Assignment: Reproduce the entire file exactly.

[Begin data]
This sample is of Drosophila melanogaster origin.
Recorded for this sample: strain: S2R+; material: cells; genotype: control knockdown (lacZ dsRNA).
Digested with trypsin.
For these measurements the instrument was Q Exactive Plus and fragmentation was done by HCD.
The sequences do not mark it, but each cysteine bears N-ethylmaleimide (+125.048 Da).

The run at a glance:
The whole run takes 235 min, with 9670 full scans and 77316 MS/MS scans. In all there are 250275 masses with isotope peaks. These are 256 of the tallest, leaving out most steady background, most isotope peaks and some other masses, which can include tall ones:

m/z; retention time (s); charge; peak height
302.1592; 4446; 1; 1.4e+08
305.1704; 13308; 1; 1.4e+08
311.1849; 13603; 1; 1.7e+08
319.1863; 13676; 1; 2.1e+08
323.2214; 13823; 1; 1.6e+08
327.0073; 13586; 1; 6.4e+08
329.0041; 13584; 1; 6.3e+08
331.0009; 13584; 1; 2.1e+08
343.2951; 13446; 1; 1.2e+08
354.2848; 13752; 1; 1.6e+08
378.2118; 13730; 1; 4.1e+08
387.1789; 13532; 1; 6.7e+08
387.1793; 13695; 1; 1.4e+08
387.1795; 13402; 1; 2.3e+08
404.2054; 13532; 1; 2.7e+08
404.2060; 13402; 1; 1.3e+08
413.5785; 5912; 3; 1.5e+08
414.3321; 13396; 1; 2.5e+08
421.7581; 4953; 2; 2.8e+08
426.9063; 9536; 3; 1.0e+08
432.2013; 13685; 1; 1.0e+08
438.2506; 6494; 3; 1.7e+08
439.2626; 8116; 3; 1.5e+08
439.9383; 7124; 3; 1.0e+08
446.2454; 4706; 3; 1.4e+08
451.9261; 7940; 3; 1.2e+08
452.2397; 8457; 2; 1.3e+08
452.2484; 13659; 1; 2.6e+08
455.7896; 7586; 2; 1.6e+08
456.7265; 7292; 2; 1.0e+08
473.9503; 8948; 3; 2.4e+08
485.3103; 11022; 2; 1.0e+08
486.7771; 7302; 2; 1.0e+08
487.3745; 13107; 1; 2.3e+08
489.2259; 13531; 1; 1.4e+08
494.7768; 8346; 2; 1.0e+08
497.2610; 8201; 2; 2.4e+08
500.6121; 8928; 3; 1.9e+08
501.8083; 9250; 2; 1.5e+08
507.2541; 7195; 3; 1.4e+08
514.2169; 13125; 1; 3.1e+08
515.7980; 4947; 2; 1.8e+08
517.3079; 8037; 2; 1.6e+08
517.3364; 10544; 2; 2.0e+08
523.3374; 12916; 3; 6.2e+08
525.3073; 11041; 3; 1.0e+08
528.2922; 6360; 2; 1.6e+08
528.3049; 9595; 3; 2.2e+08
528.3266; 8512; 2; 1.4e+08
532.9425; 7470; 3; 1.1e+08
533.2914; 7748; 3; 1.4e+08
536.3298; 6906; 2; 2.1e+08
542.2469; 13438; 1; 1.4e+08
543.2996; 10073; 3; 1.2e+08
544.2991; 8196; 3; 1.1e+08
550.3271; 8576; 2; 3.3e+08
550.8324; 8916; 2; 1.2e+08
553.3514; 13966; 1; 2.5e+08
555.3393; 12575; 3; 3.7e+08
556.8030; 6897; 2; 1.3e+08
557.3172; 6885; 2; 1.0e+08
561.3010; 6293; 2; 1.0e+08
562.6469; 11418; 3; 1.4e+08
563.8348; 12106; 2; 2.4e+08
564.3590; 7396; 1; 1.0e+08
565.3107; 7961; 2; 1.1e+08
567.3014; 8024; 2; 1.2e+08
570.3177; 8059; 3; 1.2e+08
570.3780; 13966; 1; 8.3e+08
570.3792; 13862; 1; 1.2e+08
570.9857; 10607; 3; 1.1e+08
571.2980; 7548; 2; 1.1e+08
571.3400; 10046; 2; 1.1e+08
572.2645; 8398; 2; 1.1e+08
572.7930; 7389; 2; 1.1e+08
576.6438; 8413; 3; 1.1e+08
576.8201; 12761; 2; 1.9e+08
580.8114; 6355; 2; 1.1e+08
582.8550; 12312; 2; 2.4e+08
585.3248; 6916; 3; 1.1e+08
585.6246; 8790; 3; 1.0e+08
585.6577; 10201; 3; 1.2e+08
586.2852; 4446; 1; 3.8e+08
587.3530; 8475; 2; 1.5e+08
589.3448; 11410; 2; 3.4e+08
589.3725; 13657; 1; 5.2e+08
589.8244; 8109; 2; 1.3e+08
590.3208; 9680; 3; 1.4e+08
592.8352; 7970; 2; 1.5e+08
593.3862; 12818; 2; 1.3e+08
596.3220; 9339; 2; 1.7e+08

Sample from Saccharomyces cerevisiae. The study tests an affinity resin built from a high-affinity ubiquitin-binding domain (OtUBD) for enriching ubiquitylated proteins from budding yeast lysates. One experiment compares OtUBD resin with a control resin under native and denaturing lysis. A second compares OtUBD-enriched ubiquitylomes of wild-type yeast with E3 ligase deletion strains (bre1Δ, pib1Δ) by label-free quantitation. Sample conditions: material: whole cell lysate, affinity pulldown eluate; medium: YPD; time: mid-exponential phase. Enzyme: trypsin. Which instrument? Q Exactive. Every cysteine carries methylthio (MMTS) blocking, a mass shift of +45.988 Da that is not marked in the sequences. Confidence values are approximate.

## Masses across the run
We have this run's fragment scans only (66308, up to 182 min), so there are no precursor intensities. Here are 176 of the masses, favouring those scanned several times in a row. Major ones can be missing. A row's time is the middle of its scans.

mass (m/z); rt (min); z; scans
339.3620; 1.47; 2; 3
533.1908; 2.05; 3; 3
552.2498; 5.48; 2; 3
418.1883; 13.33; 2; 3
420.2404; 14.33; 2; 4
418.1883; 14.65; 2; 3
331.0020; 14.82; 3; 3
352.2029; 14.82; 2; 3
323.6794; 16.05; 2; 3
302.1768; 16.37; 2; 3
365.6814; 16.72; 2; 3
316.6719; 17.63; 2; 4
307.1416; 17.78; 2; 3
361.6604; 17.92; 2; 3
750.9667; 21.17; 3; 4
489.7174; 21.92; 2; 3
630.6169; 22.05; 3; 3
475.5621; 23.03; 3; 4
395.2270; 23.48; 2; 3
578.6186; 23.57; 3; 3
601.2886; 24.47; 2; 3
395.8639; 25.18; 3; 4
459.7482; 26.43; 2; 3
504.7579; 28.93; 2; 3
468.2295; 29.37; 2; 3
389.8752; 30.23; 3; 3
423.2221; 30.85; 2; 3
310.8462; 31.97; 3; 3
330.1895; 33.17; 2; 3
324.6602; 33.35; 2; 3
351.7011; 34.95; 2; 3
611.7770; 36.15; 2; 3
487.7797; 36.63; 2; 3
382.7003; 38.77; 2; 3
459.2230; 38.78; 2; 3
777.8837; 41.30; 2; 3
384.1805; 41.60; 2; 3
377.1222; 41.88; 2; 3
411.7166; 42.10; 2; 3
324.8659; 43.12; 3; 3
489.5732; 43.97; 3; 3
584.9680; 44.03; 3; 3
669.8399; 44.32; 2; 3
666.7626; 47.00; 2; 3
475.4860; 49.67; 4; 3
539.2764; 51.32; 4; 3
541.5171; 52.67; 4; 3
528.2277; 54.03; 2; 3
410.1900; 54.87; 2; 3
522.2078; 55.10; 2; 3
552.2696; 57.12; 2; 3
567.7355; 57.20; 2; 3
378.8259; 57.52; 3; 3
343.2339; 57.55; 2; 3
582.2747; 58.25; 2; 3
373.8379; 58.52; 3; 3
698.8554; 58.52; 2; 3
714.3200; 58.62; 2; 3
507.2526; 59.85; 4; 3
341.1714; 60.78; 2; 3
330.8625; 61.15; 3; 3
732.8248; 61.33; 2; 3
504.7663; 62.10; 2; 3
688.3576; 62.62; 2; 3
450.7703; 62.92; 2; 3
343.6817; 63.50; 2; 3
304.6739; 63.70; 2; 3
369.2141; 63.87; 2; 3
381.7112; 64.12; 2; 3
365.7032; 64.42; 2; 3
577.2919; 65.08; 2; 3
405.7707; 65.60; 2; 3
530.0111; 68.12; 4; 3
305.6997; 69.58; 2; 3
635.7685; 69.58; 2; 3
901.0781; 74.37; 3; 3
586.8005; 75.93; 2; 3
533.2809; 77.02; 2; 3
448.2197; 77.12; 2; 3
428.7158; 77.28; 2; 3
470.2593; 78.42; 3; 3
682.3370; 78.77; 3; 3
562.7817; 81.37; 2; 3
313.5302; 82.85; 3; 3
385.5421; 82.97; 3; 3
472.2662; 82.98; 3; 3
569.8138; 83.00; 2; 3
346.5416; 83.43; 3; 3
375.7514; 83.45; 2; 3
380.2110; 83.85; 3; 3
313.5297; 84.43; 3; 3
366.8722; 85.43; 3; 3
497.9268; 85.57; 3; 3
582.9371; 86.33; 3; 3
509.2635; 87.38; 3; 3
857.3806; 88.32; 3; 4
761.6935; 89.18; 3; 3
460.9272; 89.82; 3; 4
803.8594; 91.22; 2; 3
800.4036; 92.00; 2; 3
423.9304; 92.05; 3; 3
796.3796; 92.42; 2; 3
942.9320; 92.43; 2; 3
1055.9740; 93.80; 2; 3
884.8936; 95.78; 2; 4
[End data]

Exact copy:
This sample is of Drosophila melanogaster origin.
Recorded for this sample: strain: S2R+; material: cells; genotype: control knockdown (lacZ dsRNA).
Digested with trypsin.
For these measurements the instrument was Q Exactive Plus and fragmentation was done by HCD.
The sequences do not mark it, but each cysteine bears N-ethylmaleimide (+125.048 Da).

The run at a glance:
The whole run takes 235 min, with 9670 full scans and 77316 MS/MS scans. In all there are 250275 masses with isotope peaks. These are 256 of the tallest, leaving out most steady background, most isotope peaks and some other masses, which can include tall ones:

m/z; retention time (s); charge; peak height
302.1592; 4446; 1; 1.4e+08
305.1704; 13308; 1; 1.4e+08
311.1849; 13603; 1; 1.7e+08
319.1863; 13676; 1; 2.1e+08
323.2214; 13823; 1; 1.6e+08
327.0073; 13586; 1; 6.4e+08
329.0041; 13584; 1; 6.3e+08
331.0009; 13584; 1; 2.1e+08
343.2951; 13446; 1; 1.2e+08
354.2848; 13752; 1; 1.6e+08
378.2118; 13730; 1; 4.1e+08
387.1789; 13532; 1; 6.7e+08
387.1793; 13695; 1; 1.4e+08
387.1795; 13402; 1; 2.3e+08
404.2054; 13532; 1; 2.7e+08
404.2060; 13402; 1; 1.3e+08
413.5785; 5912; 3; 1.5e+08
414.3321; 13396; 1; 2.5e+08
421.7581; 4953; 2; 2.8e+08
426.9063; 9536; 3; 1.0e+08
432.2013; 13685; 1; 1.0e+08
438.2506; 6494; 3; 1.7e+08
439.2626; 8116; 3; 1.5e+08
439.9383; 7124; 3; 1.0e+08
446.2454; 4706; 3; 1.4e+08
451.9261; 7940; 3; 1.2e+08
452.2397; 8457; 2; 1.3e+08
452.2484; 13659; 1; 2.6e+08
455.7896; 7586; 2; 1.6e+08
456.7265; 7292; 2; 1.0e+08
473.9503; 8948; 3; 2.4e+08
485.3103; 11022; 2; 1.0e+08
486.7771; 7302; 2; 1.0e+08
487.3745; 13107; 1; 2.3e+08
489.2259; 13531; 1; 1.4e+08
494.7768; 8346; 2; 1.0e+08
497.2610; 8201; 2; 2.4e+08
500.6121; 8928; 3; 1.9e+08
501.8083; 9250; 2; 1.5e+08
507.2541; 7195; 3; 1.4e+08
514.2169; 13125; 1; 3.1e+08
515.7980; 4947; 2; 1.8e+08
517.3079; 8037; 2; 1.6e+08
517.3364; 10544; 2; 2.0e+08
523.3374; 12916; 3; 6.2e+08
525.3073; 11041; 3; 1.0e+08
528.2922; 6360; 2; 1.6e+08
528.3049; 9595; 3; 2.2e+08
528.3266; 8512; 2; 1.4e+08
532.9425; 7470; 3; 1.1e+08
533.2914; 7748; 3; 1.4e+08
536.3298; 6906; 2; 2.1e+08
542.2469; 13438; 1; 1.4e+08
543.2996; 10073; 3; 1.2e+08
544.2991; 8196; 3; 1.1e+08
550.3271; 8576; 2; 3.3e+08
550.8324; 8916; 2; 1.2e+08
553.3514; 13966; 1; 2.5e+08
555.3393; 12575; 3; 3.7e+08
556.8030; 6897; 2; 1.3e+08
557.3172; 6885; 2; 1.0e+08
561.3010; 6293; 2; 1.0e+08
562.6469; 11418; 3; 1.4e+08
563.8348; 12106; 2; 2.4e+08
564.3590; 7396; 1; 1.0e+08
565.3107; 7961; 2; 1.1e+08
567.3014; 8024; 2; 1.2e+08
570.3177; 8059; 3; 1.2e+08
570.3780; 13966; 1; 8.3e+08
570.3792; 13862; 1; 1.2e+08
570.9857; 10607; 3; 1.1e+08
571.2980; 7548; 2; 1.1e+08
571.3400; 10046; 2; 1.1e+08
572.2645; 8398; 2; 1.1e+08
572.7930; 7389; 2; 1.1e+08
576.6438; 8413; 3; 1.1e+08
576.8201; 12761; 2; 1.9e+08
580.8114; 6355; 2; 1.1e+08
582.8550; 12312; 2; 2.4e+08
585.3248; 6916; 3; 1.1e+08
585.6246; 8790; 3; 1.0e+08
585.6577; 10201; 3; 1.2e+08
586.2852; 4446; 1; 3.8e+08
587.3530; 8475; 2; 1.5e+08
589.3448; 11410; 2; 3.4e+08
589.3725; 13657; 1; 5.2e+08
589.8244; 8109; 2; 1.3e+08
590.3208; 9680; 3; 1.4e+08
592.8352; 7970; 2; 1.5e+08
593.3862; 12818; 2; 1.3e+08
596.3220; 9339; 2; 1.7e+08

Sample from Saccharomyces cerevisiae. The study tests an affinity resin built from a high-affinity ubiquitin-binding domain (OtUBD) for enriching ubiquitylated proteins from budding yeast lysates. One experiment compares OtUBD resin with a control resin under native and denaturing lysis. A second compares OtUBD-enriched ubiquitylomes of wild-type yeast with E3 ligase deletion strains (bre1Δ, pib1Δ) by label-free quantitation. Sample conditions: material: whole cell lysate, affinity pulldown eluate; medium: YPD; time: mid-exponential phase. Enzyme: trypsin. Which instrument? Q Exactive. Every cysteine carries methylthio (MMTS) blocking, a mass shift of +45.988 Da that is not marked in the sequences. Confidence values are approximate.

## Masses across the run
We have this run's fragment scans only (66308, up to 182 min), so there are no precursor intensities. Here are 176 of the masses, favouring those scanned several times in a row. Major ones can be missing. A row's time is the middle of its scans.

mass (m/z); rt (min); z; scans
339.3620; 1.47; 2; 3
533.1908; 2.05; 3; 3
552.2498; 5.48; 2; 3
418.1883; 13.33; 2; 3
420.2404; 14.33; 2; 4
418.1883; 14.65; 2; 3
331.0020; 14.82; 3; 3
352.2029; 14.82; 2; 3
323.6794; 16.05; 2; 3
302.1768; 16.37; 2; 3
365.6814; 16.72; 2; 3
316.6719; 17.63; 2; 4
307.1416; 17.78; 2; 3
361.6604; 17.92; 2; 3
750.9667; 21.17; 3; 4
489.7174; 21.92; 2; 3
630.6169; 22.05; 3; 3
475.5621; 23.03; 3; 4
395.2270; 23.48; 2; 3
578.6186; 23.57; 3; 3
601.2886; 24.47; 2; 3
395.8639; 25.18; 3; 4
459.7482; 26.43; 2; 3
504.7579; 28.93; 2; 3
468.2295; 29.37; 2; 3
389.8752; 30.23; 3; 3
423.2221; 30.85; 2; 3
310.8462; 31.97; 3; 3
330.1895; 33.17; 2; 3
324.6602; 33.35; 2; 3
351.7011; 34.95; 2; 3
611.7770; 36.15; 2; 3
487.7797; 36.63; 2; 3
382.7003; 38.77; 2; 3
459.2230; 38.78; 2; 3
777.8837; 41.30; 2; 3
384.1805; 41.60; 2; 3
377.1222; 41.88; 2; 3
411.7166; 42.10; 2; 3
324.8659; 43.12; 3; 3
489.5732; 43.97; 3; 3
584.9680; 44.03; 3; 3
669.8399; 44.32; 2; 3
666.7626; 47.00; 2; 3
475.4860; 49.67; 4; 3
539.2764; 51.32; 4; 3
541.5171; 52.67; 4; 3
528.2277; 54.03; 2; 3
410.1900; 54.87; 2; 3
522.2078; 55.10; 2; 3
552.2696; 57.12; 2; 3
567.7355; 57.20; 2; 3
378.8259; 57.52; 3; 3
343.2339; 57.55; 2; 3
582.2747; 58.25; 2; 3
373.8379; 58.52; 3; 3
698.8554; 58.52; 2; 3
714.3200; 58.62; 2; 3
507.2526; 59.85; 4; 3
341.1714; 60.78; 2; 3
330.8625; 61.15; 3; 3
732.8248; 61.33; 2; 3
504.7663; 62.10; 2; 3
688.3576; 62.62; 2; 3
450.7703; 62.92; 2; 3
343.6817; 63.50; 2; 3
304.6739; 63.70; 2; 3
369.2141; 63.87; 2; 3
381.7112; 64.12; 2; 3
365.7032; 64.42; 2; 3
577.2919; 65.08; 2; 3
405.7707; 65.60; 2; 3
530.0111; 68.12; 4; 3
305.6997; 69.58; 2; 3
635.7685; 69.58; 2; 3
901.0781; 74.37; 3; 3
586.8005; 75.93; 2; 3
533.2809; 77.02; 2; 3
448.2197; 77.12; 2; 3
428.7158; 77.28; 2; 3
470.2593; 78.42; 3; 3
682.3370; 78.77; 3; 3
562.7817; 81.37; 2; 3
313.5302; 82.85; 3; 3
385.5421; 82.97; 3; 3
472.2662; 82.98; 3; 3
569.8138; 83.00; 2; 3
346.5416; 83.43; 3; 3
375.7514; 83.45; 2; 3
380.2110; 83.85; 3; 3
313.5297; 84.43; 3; 3
366.8722; 85.43; 3; 3
497.9268; 85.57; 3; 3
582.9371; 86.33; 3; 3
509.2635; 87.38; 3; 3
857.3806; 88.32; 3; 4
761.6935; 89.18; 3; 3
460.9272; 89.82; 3; 4
803.8594; 91.22; 2; 3
800.4036; 92.00; 2; 3
423.9304; 92.05; 3; 3
796.3796; 92.42; 2; 3
942.9320; 92.43; 2; 3
1055.9740; 93.80; 2; 3
884.8936; 95.78; 2; 4